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Ghost in the Shell’s “whitewashing” scandal is a case of good intentions aimed in the wrong direction

Before it ever hit theaters, 2017’s Ghost in the Shell (GITS) was condemned for “whitewashing” because of the casting Scarlett Johansson as the film’s lead. It may be an unpopular opinion, but I believe that this is an unfair condemnation. 

Whitewashing is definitely a problem in movies and there is a long list of films that are flagrant violators. Whitewashing is at it’s most egregious is when it takes characters who are meant to be of a certain race or culture and removes them from that identity. Or, worse, when it keeps their identity but substitutes and actor of a different race to play them. A recent example of that was Emma Stone’s casting as a part Chinese girl in the movie Aloha.

GITS doesn’t care about race

As a series, GITS was never about race. The themes of the original (mostly talking about the 1995 anime film and related TV series) had more to do with identifying what makes people human and the integration of humanity and technology. The Major was concerned more about whether or not she was a person than what nationality or race she was. Similarly, the story never focuses on that subject.

In the story, Major’s body is synthetic meaning that, by it’s very nature it doesn’t have an ethnicity outside of maybe knowing where the parts were manufactured. The backstory of her mind or “ghost” is generally assumed to be Japanese, but the actual origin story changes or is ignored depending on which iteration of the property you’re talking about. Her nationality is implied to be Japanese because she works for a Japanese agency but, really it’s not brought up as a significant plot point.

Major’s nationality is not clear one way or another

Since Major’s ethnicity isn’t directly stated, viewers/readers are left to infer it. The problem with that is that manga and anime are notorious for having problematic representations of different races. In general, characters are drawn with a neutral “anime look” unless the artist wants to make it a point to make them look different. People of African decent and Americans are most commonly drawn with distinctive (and often less flattering) features. However, there are also times when non-Japanese characters are simply identified by a different pigment or hair/eye color and style. There are also cases where characters are Japanese, but ethnically diverse or ambiguous. Ironically, this series has one of those characters in Batou. Based on his occupation as a member of a Japanese agency, you assume he’s Japanese. However, he is drawn almost like a stereotypical European in anime. Like the Major, his ethnicity is never discussed.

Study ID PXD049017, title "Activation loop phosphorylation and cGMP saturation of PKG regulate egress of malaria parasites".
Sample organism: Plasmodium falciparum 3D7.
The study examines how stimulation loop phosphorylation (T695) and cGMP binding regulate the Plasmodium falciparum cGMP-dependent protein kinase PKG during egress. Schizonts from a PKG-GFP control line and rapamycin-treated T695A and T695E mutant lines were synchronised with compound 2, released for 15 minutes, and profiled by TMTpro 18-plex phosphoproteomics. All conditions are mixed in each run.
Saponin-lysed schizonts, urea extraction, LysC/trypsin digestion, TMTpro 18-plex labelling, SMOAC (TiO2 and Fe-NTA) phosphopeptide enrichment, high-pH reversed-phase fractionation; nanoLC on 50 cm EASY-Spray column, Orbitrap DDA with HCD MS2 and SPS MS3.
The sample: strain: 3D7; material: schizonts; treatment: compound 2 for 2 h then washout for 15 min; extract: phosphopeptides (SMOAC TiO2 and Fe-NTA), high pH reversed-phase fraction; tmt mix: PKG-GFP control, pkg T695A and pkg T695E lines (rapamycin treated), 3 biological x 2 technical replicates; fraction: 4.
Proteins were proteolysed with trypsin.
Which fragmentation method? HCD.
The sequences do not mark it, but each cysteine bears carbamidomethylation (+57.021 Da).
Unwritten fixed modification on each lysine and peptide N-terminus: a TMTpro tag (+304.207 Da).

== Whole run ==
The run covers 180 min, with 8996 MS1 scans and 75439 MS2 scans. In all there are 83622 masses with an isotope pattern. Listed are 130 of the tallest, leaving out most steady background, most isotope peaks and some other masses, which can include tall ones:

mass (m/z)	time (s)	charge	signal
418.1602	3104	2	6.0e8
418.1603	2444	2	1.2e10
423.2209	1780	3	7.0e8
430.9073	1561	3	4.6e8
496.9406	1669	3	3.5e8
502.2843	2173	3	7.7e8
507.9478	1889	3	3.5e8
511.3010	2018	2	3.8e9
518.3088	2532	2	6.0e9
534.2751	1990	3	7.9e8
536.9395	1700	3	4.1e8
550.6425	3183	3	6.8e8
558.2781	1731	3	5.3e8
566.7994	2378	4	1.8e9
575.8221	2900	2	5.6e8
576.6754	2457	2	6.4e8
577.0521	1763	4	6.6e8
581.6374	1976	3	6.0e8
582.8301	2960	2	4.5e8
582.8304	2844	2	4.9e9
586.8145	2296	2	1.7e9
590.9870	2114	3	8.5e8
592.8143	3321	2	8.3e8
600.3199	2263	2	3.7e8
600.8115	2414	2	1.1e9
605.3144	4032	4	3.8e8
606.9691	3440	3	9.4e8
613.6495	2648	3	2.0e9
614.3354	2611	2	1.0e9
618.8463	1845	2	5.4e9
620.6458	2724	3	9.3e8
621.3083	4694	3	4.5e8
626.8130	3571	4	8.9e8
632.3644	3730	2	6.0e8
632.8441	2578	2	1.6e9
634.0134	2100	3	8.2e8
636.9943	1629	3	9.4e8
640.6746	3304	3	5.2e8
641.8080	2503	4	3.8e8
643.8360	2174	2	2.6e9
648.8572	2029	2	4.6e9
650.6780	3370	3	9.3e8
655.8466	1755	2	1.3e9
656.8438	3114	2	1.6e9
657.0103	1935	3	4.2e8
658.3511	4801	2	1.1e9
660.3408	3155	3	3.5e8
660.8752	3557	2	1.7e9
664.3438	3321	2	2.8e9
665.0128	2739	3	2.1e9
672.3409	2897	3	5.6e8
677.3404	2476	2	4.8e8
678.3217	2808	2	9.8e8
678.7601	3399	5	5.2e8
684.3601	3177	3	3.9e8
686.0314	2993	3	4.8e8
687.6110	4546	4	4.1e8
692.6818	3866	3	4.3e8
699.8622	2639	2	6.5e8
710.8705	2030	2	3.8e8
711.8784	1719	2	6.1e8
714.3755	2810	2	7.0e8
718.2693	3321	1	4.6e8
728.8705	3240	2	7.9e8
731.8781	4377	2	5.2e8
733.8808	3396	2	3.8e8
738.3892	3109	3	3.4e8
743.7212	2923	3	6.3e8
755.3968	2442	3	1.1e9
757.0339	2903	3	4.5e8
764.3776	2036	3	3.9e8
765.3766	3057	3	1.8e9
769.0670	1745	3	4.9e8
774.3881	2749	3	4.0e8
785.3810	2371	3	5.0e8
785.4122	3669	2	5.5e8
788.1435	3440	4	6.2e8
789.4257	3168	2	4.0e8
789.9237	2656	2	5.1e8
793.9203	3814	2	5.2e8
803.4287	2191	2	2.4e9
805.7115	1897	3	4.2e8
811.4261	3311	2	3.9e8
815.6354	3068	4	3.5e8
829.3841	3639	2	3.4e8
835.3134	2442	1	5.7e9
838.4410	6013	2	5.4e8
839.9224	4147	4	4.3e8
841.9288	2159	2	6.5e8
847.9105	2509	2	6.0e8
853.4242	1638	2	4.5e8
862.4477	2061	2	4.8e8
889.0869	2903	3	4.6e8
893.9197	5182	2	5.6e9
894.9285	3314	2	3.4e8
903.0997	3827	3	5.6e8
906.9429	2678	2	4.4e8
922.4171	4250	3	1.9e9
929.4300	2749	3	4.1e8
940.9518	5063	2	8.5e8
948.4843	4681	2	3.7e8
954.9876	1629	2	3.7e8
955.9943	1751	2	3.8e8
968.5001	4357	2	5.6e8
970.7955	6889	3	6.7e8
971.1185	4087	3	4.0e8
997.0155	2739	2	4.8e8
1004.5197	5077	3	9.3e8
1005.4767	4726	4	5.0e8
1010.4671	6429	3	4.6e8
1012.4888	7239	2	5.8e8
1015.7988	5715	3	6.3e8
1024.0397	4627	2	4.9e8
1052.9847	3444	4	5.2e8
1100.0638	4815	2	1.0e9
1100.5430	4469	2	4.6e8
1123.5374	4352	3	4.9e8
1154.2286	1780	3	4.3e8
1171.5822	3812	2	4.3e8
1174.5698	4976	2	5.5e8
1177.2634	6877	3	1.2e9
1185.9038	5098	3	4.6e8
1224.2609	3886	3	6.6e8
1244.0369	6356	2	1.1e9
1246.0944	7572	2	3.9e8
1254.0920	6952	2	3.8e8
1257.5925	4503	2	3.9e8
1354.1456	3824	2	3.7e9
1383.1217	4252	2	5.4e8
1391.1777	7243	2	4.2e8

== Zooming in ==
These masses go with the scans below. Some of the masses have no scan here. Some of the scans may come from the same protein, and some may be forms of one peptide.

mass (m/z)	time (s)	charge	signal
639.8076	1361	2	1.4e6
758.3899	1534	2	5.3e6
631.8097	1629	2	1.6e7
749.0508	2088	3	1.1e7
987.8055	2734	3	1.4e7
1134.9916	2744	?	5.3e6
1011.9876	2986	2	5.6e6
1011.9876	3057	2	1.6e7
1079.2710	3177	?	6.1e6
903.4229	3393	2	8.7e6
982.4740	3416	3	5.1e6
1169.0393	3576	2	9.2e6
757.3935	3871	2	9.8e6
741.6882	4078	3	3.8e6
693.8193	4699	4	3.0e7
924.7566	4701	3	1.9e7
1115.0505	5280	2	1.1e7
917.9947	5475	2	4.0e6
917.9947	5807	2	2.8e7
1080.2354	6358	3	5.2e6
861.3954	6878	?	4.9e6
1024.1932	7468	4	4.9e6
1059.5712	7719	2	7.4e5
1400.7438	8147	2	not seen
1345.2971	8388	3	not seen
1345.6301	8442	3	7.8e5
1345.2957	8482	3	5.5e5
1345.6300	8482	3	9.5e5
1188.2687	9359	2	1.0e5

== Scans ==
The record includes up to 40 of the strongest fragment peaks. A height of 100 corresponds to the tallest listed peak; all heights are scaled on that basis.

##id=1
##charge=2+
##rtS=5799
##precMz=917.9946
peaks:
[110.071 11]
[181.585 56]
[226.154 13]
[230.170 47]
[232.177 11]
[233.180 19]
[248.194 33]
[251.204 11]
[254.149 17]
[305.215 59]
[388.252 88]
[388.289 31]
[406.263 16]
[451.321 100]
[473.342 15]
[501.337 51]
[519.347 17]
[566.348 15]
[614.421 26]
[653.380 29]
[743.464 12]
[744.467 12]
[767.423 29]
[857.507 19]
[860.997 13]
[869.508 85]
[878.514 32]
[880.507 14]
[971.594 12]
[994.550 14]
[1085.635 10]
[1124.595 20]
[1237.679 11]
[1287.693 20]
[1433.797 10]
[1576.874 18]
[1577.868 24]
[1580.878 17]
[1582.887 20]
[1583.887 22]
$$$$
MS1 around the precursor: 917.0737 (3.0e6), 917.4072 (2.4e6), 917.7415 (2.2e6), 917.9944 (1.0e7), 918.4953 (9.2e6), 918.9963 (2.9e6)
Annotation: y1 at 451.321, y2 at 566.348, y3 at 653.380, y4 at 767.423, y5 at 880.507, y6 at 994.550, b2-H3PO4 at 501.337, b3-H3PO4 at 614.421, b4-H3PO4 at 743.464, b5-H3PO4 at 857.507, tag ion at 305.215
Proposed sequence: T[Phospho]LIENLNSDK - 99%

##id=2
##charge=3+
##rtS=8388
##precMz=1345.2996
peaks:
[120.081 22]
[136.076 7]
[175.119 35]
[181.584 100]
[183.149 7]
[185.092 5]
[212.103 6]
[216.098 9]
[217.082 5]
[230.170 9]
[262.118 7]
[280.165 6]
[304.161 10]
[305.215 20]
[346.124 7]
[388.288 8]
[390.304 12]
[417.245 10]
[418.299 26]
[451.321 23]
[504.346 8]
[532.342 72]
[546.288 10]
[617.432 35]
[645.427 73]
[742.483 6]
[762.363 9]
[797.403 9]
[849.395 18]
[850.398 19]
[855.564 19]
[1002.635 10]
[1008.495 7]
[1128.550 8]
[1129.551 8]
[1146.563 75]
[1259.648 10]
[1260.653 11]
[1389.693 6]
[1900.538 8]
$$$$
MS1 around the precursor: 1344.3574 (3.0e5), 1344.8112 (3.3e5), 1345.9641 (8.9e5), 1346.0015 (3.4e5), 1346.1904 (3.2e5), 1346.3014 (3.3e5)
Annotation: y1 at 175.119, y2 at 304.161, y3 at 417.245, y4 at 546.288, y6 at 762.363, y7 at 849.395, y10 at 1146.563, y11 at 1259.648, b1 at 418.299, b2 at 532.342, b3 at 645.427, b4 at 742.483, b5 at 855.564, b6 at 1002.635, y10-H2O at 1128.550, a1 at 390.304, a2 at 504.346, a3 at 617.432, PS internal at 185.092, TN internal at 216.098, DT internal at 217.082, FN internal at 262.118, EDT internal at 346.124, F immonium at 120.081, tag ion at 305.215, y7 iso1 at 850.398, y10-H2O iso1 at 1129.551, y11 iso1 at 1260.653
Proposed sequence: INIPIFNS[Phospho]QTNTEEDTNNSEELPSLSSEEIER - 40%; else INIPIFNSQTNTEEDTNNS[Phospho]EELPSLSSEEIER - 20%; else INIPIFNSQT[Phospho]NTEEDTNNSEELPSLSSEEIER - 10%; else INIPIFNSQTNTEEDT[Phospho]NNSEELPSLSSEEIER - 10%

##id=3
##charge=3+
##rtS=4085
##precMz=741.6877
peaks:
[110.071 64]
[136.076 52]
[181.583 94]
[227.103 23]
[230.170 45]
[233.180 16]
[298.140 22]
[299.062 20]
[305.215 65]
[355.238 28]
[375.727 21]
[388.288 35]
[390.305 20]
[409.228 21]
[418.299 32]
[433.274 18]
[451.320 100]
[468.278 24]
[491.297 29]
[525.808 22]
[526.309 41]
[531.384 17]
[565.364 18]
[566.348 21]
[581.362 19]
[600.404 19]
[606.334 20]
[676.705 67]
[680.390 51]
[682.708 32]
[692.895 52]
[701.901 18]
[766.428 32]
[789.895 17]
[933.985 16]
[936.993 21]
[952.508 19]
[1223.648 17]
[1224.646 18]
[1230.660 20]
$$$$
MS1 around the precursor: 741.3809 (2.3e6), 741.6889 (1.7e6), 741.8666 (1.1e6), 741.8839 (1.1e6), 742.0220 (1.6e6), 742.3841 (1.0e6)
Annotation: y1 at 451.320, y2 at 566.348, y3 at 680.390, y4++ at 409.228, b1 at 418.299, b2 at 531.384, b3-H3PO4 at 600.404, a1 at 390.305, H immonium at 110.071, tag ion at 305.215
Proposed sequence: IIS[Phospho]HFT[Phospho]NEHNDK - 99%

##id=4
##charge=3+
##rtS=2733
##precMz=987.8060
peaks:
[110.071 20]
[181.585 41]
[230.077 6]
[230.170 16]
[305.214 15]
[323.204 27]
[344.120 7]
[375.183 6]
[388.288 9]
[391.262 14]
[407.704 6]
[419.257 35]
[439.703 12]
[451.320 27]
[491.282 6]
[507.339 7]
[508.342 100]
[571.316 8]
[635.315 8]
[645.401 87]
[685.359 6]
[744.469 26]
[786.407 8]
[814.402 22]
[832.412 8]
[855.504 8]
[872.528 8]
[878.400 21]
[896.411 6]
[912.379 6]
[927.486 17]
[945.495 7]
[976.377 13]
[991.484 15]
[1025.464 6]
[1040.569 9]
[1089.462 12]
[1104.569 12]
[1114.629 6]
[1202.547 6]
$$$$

Being the protagonist of the story, the Major is drawn with the traditionally neutral look and fair skin color. I’m sure that most people would assume she’s Japanese, but that’s just a side-effect of the medium. You’re kind of meant to assume that most leads in anime/manga are Japanese whether they are or not.

Since this story has become more of an issue, there’s been a lot more research done into the Major’s actual ethnicity, with people finding evidence to support either argument. The Major’s creator, Mamoru Oshii, has gone on record as saying that GITS has heavily European influences as well as influences from Japan and America. There’s also been talk that the rights holders for GITS never envisioned an Asian actress playing the role of Major in the movie. Some have even pointed out that Major’s characteristic piercing blue eyes aren’t a trait that you would expect to find in a Japanese person.